The latest figures reveal the scale of the money imbalance in the final month of the campaign and the extent of the Trump campaign’s financial woes, which have coincided with his drop in the polls over his handling of the coronavirus. An increasing number of donors have met the maximum amount they can contribute to the Trump campaign, and the campaign in recent months has maintained a virtual fundraising schedule that has been less aggressive than Biden’s.
This cash on hand is crucial as both candidates look to blanket the airwaves, social media and Internet search engines with ads to sway undecided voters at the last minute and make sure their supporters cast their ballots.
While the national party committees and joint fundraising committees have millions of dollars in their accounts, they must share that money with the national and state parties in addition to the presidential candidates, and the ads they purchase come at a higher rate than for the campaign committees.
Meanwhile, voting in the general election is already well underway. At least 35.9 million people nationwide have already voted in the general election, with at least 17.6 million of those in battleground states, according to a Washington Post analysis.
Since August, Biden has gained a remarkable lead over Trump’s historically prolific fundraising machine. Trump raised and spent money toward his reelection since he was elected president, starting the process earlier than previous presidents.
On the other hand, Democratic campaign cash flooded in this summer, the totals buoyed by the Democratic National Convention, the announcement of Sen. Kamala D. Harris (D-Calif.) as the vice-presidential nominee, the Biden campaign’s aggressive virtual fundraising schedule and the pro-Democratic donations that flowed in after the death in September of Supreme Court Justice Ruth Bader Ginsburg.
In a statement Tuesday, the Trump campaign said it has the resources it needs for the remainder of the campaign.
“As Hillary Clinton proved when she outspent us 2-to-1 in 2016, no amount of money can buy the presidency — voters have to be enthusiastic about casting their ballot for a candidate, and that’s only happening for President Trump,” the Trump campaign’s deputy national press secretary, Samantha Zager, said in a statement.
The Biden campaign recently told its donors that it is projecting to raise $234 million more before Election Day, but it urged supporters not to take the fundraising for granted.
“That sounds like a lot of money, and it is, but when you’re competing across 17 states like we are, every single dollar counts,” Biden campaign manager Jen O’Malley Dillon wrote in a Saturday memo to supporters. “And every dollar we fall short of those goals is a missed opportunity to turn out supporters or communicate our closing message in a race that could come down to a handful of votes.”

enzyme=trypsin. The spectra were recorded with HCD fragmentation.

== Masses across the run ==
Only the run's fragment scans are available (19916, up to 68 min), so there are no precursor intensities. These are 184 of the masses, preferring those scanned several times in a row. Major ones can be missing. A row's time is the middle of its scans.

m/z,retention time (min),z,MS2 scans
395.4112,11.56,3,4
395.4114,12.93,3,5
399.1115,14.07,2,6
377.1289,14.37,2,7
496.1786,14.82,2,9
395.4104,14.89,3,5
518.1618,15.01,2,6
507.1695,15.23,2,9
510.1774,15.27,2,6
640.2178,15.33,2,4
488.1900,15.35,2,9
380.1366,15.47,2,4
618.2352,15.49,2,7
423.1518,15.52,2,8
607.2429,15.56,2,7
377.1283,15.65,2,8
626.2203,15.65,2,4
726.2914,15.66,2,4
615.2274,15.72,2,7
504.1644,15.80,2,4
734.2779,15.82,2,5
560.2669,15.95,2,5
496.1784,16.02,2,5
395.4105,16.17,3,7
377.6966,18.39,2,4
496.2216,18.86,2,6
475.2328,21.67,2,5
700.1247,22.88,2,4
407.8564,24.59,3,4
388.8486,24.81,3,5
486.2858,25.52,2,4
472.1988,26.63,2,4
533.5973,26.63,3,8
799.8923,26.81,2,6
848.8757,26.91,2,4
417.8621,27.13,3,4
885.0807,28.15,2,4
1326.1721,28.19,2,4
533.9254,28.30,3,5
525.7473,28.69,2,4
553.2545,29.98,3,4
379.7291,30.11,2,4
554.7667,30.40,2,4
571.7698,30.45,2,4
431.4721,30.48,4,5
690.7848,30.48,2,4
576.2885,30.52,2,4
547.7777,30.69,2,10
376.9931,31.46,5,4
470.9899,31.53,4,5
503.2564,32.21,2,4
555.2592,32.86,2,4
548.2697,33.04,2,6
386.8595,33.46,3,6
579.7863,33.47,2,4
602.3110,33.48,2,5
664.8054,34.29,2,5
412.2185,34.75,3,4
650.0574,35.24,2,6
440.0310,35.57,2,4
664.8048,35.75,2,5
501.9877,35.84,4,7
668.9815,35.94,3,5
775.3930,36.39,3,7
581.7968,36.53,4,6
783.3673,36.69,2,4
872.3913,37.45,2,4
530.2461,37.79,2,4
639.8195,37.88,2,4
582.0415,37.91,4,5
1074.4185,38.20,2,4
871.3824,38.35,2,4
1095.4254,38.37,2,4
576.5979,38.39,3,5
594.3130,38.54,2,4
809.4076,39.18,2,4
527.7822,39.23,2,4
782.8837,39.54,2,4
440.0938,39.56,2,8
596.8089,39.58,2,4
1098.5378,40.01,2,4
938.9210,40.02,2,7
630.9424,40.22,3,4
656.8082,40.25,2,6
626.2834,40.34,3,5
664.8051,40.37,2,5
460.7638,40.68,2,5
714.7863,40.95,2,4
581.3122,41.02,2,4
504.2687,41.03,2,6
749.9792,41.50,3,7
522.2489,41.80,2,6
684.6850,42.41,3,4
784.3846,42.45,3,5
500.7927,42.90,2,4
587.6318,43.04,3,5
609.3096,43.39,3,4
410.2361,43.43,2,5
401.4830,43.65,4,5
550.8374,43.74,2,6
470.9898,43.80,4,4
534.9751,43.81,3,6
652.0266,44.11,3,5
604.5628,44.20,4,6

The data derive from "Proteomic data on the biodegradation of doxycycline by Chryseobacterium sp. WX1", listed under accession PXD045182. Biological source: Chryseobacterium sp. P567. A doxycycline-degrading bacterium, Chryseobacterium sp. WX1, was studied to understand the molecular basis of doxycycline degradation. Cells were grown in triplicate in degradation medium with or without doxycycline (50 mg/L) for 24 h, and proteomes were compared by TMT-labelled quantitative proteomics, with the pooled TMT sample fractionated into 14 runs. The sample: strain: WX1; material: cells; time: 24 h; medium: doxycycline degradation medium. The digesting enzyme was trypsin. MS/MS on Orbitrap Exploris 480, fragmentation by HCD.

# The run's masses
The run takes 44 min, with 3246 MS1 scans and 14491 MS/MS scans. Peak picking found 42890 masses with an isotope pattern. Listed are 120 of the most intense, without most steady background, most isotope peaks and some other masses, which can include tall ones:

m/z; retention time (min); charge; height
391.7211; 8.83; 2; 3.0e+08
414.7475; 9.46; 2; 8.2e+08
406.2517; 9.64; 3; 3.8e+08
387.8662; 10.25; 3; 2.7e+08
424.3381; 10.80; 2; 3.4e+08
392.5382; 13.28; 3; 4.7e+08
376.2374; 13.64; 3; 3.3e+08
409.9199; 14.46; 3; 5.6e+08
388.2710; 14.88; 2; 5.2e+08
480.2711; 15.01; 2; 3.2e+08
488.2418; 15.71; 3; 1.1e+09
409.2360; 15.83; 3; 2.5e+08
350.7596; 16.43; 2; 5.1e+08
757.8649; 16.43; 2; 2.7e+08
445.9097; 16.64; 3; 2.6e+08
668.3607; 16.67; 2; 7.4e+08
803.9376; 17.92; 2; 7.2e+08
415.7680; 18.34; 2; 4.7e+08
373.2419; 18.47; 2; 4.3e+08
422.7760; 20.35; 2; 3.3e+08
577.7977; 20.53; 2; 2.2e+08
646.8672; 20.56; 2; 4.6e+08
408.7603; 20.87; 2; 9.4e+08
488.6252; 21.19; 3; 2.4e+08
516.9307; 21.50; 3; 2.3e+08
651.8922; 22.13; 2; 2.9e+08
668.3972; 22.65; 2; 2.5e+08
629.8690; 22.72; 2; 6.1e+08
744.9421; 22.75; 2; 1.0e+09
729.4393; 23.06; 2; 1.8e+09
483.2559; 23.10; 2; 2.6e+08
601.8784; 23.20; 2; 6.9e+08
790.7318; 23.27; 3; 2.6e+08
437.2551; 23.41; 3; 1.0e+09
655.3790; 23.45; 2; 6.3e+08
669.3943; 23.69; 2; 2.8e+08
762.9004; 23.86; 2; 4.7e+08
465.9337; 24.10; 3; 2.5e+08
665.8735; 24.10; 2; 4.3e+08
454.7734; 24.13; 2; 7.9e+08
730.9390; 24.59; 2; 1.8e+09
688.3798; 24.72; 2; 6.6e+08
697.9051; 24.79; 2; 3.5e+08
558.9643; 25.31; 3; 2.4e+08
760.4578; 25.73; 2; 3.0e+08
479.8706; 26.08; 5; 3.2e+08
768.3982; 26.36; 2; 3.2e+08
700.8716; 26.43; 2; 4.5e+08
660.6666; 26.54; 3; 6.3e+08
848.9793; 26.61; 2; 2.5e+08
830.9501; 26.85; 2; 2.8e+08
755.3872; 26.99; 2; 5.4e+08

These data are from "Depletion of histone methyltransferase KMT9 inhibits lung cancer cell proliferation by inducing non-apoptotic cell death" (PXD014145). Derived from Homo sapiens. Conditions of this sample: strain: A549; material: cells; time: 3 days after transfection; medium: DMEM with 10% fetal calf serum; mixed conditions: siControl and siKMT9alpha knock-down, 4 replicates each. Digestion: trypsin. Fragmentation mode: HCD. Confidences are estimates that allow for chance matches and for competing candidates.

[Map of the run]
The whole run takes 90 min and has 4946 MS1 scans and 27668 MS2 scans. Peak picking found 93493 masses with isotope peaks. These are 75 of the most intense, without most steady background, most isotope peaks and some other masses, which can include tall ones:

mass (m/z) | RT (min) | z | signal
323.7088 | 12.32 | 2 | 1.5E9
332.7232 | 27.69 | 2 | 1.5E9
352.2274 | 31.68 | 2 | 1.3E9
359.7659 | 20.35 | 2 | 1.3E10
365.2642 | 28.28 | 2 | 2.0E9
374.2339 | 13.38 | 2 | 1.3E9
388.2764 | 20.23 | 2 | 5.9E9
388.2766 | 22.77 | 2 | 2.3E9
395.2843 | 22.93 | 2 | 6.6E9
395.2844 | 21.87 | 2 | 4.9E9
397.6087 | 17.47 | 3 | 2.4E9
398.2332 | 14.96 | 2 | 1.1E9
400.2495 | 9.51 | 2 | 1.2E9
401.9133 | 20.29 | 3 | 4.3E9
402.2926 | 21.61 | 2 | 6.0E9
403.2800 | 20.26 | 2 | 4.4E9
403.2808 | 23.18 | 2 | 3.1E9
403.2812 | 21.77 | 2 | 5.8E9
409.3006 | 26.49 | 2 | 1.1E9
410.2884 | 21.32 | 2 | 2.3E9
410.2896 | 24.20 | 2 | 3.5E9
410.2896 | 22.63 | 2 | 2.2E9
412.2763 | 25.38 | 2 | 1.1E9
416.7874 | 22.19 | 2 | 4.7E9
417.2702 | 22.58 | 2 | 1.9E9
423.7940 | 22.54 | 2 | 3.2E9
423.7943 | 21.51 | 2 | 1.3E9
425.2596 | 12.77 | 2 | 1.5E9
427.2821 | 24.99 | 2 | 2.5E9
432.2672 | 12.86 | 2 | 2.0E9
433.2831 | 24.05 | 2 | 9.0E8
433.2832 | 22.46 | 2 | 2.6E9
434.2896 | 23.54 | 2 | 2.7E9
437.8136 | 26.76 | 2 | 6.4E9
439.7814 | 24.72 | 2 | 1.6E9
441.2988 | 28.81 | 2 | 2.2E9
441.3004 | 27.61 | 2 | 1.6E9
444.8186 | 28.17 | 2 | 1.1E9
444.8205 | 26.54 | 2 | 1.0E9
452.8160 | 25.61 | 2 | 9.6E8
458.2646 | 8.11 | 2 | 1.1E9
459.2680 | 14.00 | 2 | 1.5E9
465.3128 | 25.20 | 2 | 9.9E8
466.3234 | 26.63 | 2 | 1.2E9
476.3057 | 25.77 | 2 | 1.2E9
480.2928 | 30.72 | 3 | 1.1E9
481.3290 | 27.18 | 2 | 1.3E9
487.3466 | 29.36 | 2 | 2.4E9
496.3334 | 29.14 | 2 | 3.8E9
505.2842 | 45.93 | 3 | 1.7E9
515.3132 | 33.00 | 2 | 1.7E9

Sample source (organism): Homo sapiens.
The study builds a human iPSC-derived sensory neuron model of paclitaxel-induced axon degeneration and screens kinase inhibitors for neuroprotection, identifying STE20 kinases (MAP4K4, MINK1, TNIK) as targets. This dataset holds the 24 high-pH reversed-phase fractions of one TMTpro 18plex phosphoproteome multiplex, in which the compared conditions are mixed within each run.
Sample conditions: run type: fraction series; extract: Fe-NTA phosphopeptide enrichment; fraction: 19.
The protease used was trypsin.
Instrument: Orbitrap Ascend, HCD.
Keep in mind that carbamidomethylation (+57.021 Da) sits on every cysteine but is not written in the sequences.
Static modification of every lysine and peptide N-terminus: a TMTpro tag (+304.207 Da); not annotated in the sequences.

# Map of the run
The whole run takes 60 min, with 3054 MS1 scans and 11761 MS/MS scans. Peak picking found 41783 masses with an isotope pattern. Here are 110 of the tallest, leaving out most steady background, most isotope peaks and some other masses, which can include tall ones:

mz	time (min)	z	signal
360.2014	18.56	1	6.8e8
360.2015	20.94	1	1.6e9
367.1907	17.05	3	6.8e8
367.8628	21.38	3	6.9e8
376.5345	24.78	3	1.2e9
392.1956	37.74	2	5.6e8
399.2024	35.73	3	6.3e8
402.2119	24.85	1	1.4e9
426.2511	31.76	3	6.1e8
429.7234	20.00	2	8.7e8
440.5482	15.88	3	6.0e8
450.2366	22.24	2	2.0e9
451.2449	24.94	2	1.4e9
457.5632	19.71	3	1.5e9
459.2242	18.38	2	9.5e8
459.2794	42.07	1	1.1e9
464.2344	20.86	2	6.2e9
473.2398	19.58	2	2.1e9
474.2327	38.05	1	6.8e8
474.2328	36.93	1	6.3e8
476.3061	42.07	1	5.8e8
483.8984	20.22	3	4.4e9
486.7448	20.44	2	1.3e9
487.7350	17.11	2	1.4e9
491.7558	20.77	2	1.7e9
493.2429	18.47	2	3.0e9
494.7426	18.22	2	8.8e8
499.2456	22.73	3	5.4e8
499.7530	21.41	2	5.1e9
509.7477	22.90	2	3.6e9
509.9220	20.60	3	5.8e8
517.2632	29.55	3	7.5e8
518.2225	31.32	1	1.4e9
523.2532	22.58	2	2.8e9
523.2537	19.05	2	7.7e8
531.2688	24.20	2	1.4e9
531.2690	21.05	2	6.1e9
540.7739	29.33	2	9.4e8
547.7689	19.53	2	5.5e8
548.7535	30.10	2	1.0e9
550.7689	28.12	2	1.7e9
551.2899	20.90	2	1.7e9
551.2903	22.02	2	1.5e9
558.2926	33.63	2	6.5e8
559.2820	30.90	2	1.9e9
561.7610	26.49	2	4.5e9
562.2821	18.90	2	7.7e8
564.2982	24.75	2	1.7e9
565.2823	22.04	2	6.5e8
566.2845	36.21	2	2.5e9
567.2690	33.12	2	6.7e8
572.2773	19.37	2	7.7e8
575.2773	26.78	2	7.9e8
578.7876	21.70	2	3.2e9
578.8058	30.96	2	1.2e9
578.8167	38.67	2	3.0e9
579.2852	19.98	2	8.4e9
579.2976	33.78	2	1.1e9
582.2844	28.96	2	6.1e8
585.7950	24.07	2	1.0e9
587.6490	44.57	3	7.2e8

In September, the main pro-Trump super PAC America First Action brought in $43 million, with $15 million coming from Marvel Entertainment chairman Isaac Perlmutter and his wife, Laura. Another $10 million came from Timothy Mellon, founder of a rail and freight company and heir to the Mellon family fortune. The super PAC also gets money from its nonprofit arm, which does not disclose donor information.
The main pro-Biden super PAC, Priorities USA Action, raised $47 million, helped by former New York mayor Mike Bloomberg, who gave $18.7 million. The Democratic nonprofit Sixteen Thirty Fund, which does not disclose its donors, gave another $1 million to the group, and $10.5 million was transferred from Priorities USA’s nonprofit arm.
Unite the Country, another key super PAC supporting Biden, brought in $4.7 million in September, boosted by a $1 million donation from Bloomberg and $1 million from Thomas Secunda, a co-founder of Bloomberg LP.
The Trump campaign announced that the Republican National Committee and two fundraising committees, which raise money for the party as well as for the Trump campaign, held a combined $251 million as of the start of October. Filings show the two committees held $110.4 million of that amount and the RNC $78 million, leaving about $63 million in Trump’s campaign coffers.
The Biden campaign reported a cash haul of $432 million as of the start of October among all of the committees. Two joint fundraising committees held $153.3 million of that amount, and the Democratic National Committee held $98.2 million, and the Biden campaign held $177 million, according to Tuesday night’s filings.
Though Tuesday’s filings may not account for some money that may have been transferred from the joint fundraising committees into the campaign accounts, Biden nonetheless maintained a major financial advantage as of the start of October.